Click to enlargePennsylvania REIT (NYSE:PEI) is one of the older real estate investment trusts, or REITs, around. However, the mall REIT entered the 2007 to 2009 recession with a heavy debt load and too many lower-quality malls. That led to a dividend cut and a big corporate revamp. It's achieved a lot since that point, but there's still plenty to do from here.
Recent news from Pennsylvania REIT trumpeted yet another non-core asset sale. In late March it closed on the disposition of four malls for a little over $90 million. That completes a long process started in 2011 to get out from under its 13 worst performing assets. This is, in many ways, very good news as it shows that Pennsylvania REIT is making progress towards a key long-term goal.
And the impact is notable. For example, according to the company, in 2012 just 23% of its revenues came from malls with sales per square foot of more than $450. At the end of 2015 that number had increased to roughly 40%. A lot of that change relates back to a steep decline in the percentage of revenues from malls with average sales per square foot of less than $350.
To put some more numbers on that, the average sales per square foot of the 13 malls Pennsylvania REIT has jettisoned was about $267. The average rent was roughly half that of its core malls. And occupancy was 10 percentage points lower than in the REIT's core portfolio. This was definitely the right move. Better yet, the proceeds from the sales have helped the REIT lower its debt profile.
Without a doubt, Pennsylvania REIT is doing the right thing. But here's the rub, a high end mall can sell with a capitalization rate of around 4%. The four malls just sold in two separate transactions were at capitalization rates of 17% and 18%. This was, fairly obviously, a fire sale. That's great for the buyers, since it will give them breathing room to lower rents and spend on upgrades. But Pennsylvania REIT "paid" a high price to get rid of these assets.
This turnaround ain't over
While Pennsylvania REIT has been selling assets and strengthening its balance sheet, it's also been working to upgrade its core portfolio. That's another good move. But, even after all of this work, the core portfolio's average sales per square foot was only around $460. Compare that to Taubman Centers (NYSE:TCO), where the average sales per square foot was $800 last year. Simon Property Group (NYSE:SPG) and Macerich (NYSE:MAC) are both in the $600 range. And General Growth Properties (NYSE:GGP) is in the high $500s.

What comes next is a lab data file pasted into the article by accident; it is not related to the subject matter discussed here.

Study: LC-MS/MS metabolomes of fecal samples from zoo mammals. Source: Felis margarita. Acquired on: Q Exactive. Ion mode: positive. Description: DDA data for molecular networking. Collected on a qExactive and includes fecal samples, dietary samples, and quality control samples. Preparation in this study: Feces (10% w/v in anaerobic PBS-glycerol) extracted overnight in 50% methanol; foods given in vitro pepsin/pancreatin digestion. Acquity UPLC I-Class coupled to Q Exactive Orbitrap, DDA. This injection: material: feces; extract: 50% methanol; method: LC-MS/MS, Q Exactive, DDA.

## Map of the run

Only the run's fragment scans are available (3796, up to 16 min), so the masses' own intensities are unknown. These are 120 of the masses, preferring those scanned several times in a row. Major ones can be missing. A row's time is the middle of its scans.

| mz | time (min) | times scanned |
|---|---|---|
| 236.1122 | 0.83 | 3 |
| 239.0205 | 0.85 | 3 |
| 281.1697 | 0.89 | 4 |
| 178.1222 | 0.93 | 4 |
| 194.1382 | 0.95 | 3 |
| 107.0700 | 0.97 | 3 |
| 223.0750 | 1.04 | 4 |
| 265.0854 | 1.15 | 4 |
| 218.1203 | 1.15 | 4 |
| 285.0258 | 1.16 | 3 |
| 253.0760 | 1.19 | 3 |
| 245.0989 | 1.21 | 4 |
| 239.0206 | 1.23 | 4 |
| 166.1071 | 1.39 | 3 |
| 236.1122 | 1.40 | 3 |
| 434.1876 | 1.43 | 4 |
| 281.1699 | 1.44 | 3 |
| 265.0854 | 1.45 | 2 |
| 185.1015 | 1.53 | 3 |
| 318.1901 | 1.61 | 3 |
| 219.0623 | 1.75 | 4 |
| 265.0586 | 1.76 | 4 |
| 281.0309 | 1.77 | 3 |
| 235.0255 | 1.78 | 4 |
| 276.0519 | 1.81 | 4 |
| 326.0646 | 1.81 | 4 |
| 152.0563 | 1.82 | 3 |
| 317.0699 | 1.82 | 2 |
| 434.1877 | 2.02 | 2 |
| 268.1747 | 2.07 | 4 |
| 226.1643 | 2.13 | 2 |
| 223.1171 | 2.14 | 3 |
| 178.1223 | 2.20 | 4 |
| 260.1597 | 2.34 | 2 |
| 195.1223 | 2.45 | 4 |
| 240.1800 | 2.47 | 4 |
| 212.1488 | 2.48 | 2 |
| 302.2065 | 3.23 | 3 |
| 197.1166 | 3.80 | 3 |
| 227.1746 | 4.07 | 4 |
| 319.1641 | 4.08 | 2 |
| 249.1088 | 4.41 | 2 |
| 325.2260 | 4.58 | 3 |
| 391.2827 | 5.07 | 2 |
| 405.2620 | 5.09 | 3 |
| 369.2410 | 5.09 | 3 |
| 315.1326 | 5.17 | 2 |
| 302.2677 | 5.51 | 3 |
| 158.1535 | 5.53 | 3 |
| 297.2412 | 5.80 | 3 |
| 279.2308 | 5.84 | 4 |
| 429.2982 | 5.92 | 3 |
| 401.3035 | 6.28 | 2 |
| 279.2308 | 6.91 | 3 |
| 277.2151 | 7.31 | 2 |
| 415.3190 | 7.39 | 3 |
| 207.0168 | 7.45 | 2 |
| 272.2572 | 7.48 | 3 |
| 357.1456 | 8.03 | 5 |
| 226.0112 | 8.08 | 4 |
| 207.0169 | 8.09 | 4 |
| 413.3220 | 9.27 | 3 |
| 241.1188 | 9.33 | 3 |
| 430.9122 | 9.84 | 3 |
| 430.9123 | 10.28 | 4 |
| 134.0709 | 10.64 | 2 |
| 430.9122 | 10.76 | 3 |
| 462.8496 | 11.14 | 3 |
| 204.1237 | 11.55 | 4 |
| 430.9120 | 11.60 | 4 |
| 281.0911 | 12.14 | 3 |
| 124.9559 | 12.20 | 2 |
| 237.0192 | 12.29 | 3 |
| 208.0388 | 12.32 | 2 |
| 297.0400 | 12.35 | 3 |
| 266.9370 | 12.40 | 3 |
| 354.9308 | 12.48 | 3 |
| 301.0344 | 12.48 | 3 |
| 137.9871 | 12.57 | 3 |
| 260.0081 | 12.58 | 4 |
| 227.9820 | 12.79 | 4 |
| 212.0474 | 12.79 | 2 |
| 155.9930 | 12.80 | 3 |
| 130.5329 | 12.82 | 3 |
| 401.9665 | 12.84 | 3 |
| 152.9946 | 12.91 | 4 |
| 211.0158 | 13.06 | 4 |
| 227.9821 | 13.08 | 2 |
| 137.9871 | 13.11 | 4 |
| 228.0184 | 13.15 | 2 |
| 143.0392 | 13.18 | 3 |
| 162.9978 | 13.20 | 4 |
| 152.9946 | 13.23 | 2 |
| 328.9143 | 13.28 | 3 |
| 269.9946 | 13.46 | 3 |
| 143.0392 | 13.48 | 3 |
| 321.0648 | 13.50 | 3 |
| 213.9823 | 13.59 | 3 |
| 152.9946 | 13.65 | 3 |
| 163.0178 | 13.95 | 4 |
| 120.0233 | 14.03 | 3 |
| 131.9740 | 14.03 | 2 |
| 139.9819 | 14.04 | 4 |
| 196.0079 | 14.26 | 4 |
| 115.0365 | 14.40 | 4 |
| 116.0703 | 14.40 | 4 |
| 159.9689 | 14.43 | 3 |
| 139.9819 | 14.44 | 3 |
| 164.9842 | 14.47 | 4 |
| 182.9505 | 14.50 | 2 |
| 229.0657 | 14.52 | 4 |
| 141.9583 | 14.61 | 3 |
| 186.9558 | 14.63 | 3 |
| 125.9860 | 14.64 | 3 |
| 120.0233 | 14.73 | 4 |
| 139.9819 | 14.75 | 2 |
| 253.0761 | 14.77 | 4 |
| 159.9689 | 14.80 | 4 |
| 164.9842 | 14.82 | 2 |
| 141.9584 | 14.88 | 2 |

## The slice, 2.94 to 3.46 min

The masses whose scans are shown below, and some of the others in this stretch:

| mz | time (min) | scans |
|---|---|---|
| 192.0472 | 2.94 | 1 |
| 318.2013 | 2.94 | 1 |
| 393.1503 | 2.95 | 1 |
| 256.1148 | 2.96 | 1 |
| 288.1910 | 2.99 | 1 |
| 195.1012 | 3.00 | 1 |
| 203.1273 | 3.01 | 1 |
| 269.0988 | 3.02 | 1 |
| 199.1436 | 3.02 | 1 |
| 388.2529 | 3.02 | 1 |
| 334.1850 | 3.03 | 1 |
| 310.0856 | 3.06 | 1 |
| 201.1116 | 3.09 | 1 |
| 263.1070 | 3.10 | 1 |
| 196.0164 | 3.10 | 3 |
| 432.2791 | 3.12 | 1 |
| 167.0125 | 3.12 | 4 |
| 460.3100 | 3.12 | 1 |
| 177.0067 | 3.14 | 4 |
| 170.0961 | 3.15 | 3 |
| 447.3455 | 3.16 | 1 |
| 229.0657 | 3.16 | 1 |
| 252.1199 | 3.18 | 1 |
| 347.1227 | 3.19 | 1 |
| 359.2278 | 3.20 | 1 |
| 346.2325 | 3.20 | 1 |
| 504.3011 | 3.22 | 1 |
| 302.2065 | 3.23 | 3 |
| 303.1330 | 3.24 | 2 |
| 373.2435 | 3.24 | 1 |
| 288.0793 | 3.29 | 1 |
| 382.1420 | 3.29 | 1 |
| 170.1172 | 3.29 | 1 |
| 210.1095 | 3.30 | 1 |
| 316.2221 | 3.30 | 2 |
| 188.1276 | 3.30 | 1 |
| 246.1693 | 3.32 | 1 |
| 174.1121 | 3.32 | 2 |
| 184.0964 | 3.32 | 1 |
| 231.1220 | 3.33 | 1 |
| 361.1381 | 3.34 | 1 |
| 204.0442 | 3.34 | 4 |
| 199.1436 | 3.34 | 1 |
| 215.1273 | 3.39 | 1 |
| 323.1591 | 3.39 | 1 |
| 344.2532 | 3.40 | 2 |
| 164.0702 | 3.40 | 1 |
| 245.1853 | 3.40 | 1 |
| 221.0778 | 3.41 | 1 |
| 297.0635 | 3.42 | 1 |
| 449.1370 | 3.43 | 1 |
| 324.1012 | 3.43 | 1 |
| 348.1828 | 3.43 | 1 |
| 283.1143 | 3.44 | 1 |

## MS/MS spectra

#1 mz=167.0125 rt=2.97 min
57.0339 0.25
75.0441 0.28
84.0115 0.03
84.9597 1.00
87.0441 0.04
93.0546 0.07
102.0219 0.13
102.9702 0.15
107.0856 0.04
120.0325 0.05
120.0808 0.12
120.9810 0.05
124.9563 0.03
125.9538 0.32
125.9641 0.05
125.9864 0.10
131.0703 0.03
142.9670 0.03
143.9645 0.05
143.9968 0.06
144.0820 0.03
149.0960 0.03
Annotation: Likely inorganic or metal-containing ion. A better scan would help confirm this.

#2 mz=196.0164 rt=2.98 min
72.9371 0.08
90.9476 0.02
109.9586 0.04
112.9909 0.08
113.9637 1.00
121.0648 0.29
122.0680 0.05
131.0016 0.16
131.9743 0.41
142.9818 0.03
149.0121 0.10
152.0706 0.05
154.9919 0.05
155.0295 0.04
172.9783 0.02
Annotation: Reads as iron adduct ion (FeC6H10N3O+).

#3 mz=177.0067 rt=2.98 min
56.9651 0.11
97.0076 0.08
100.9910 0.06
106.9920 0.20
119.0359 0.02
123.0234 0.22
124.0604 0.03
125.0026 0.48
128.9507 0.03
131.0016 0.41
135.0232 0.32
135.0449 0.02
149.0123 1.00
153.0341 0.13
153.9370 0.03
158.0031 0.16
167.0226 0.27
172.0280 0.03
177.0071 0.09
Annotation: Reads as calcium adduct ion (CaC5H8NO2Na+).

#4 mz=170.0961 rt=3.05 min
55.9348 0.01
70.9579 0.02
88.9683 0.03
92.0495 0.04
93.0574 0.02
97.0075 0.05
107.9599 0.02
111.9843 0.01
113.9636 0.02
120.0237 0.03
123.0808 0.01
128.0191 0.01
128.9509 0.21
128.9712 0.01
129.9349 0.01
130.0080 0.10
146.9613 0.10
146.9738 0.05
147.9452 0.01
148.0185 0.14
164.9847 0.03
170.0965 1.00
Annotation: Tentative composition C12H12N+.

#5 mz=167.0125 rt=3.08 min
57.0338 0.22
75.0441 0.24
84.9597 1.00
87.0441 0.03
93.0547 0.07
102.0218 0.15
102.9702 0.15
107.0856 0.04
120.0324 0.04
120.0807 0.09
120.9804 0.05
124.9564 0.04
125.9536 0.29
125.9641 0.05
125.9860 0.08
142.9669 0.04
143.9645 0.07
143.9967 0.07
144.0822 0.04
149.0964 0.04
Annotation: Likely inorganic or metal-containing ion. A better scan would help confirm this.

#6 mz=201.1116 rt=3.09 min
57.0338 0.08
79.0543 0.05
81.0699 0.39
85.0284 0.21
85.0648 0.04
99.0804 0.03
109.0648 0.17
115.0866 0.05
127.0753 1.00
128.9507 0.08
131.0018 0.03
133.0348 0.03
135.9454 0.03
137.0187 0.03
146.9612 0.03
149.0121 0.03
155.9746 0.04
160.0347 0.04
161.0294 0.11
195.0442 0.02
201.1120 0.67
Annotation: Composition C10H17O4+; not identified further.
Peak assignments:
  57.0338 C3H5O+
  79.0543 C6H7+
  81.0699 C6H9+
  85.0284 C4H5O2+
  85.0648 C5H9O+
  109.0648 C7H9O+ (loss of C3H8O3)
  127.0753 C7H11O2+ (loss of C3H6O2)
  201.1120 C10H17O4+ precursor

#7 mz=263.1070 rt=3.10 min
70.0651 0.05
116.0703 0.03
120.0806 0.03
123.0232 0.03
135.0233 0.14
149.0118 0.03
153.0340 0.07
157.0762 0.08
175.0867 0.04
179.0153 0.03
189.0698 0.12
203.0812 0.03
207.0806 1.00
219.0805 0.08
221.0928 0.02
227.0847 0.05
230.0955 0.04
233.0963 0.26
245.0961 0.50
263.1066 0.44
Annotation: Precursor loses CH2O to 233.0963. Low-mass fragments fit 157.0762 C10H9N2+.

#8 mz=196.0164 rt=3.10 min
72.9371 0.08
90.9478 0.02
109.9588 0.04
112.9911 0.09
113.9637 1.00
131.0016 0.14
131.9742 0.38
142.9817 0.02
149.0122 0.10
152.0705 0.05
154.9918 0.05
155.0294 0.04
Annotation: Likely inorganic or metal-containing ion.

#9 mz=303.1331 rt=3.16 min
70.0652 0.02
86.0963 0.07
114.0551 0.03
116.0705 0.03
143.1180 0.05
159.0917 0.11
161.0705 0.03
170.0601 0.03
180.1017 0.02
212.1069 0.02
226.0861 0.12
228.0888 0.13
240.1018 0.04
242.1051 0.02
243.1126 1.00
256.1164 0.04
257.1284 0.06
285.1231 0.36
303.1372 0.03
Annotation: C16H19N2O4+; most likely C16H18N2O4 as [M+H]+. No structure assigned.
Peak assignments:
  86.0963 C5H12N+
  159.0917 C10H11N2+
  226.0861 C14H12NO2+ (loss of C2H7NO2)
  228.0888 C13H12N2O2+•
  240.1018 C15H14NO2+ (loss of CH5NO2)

So it's pretty clear that Pennsylvania REIT is on the right track, but it still has room for improvement before you can put it up against some of the biggest and best run mall REITs. In some ways, Pennsylvania REIT is coming back from the abyss, so the progress it's made is impressive. But it's just not there yet.
Which makes it all the more interesting to look at the yields offered by the various mall REITs. Pennsylvania REIT's yield is roughly 3.75%. Taubman's yield is 3.4%, Macerich's is 3.4%, Simon's is 3.1%, and General Growth's is 2.6%. It' makes complete sense that Pennsylvania REIT's yield is higher than this quartet. But is the difference enough to justify the added risk of investing in a turnaround that's not done yet?
Essentially, the yield is 10% or so higher than two of the best run mall REITs, Taubman and Macerich. And while the yield spread between Pennsylvania REIT and mall giant Simon is more extreme, Taubman and Macerich both have smaller but higher performing portfolios. And General Growth, with the lowest yield of them all, is really another recession horror story, since the REIT took a trip through bankruptcy court at the end of the 2007 to 2009 recession. (Despite the pain of that move, it kind of helped to jump start a turnaround.)
In other words, the two REITs that I'd hold up as representing the gold standard can be had with just a slightly lower yield than Pennsylvania REIT, which is still working out of the ditch. That's not to diminish the work; what's been accomplished is impressive. It's just that there's been a very real cost to that work and there's still more to be done. A 10% yield discount isn't enough to justify taking on the history or the continued risk.
That said, I'd argue that the low yields in the mall space suggest that investors are pricing these assets a little too dearly overall, anyway. That's especially true in the face of increasing competition from online shopping. I don't think malls are going to go away, but I do believe that location and quality are going to become increasingly important for mall owners. Which is why Pennsylvania REIT is refocusing around top-tier malls. Taubman has been doing that from the start...
If you are looking for a mall REIT right now, I'd stick to higher-performing fare like Taubman and Macerich. That said, if you are looking for a good price, I'd step back from the mall space and watch for now. At some point a better buying opportunity will present itself. Maybe by that point, Pennsylvania REIT's turnaround will be further along and it will stack up better to the industry's leaders.
Disclosure: I/we have no positions in any stocks mentioned, and no plans to initiate any positions within the next 72 hours.
I wrote this article myself, and it expresses my own opinions. I am not receiving compensation for it (other than from Seeking Alpha). I have no business relationship with any company whose stock is mentioned in this article.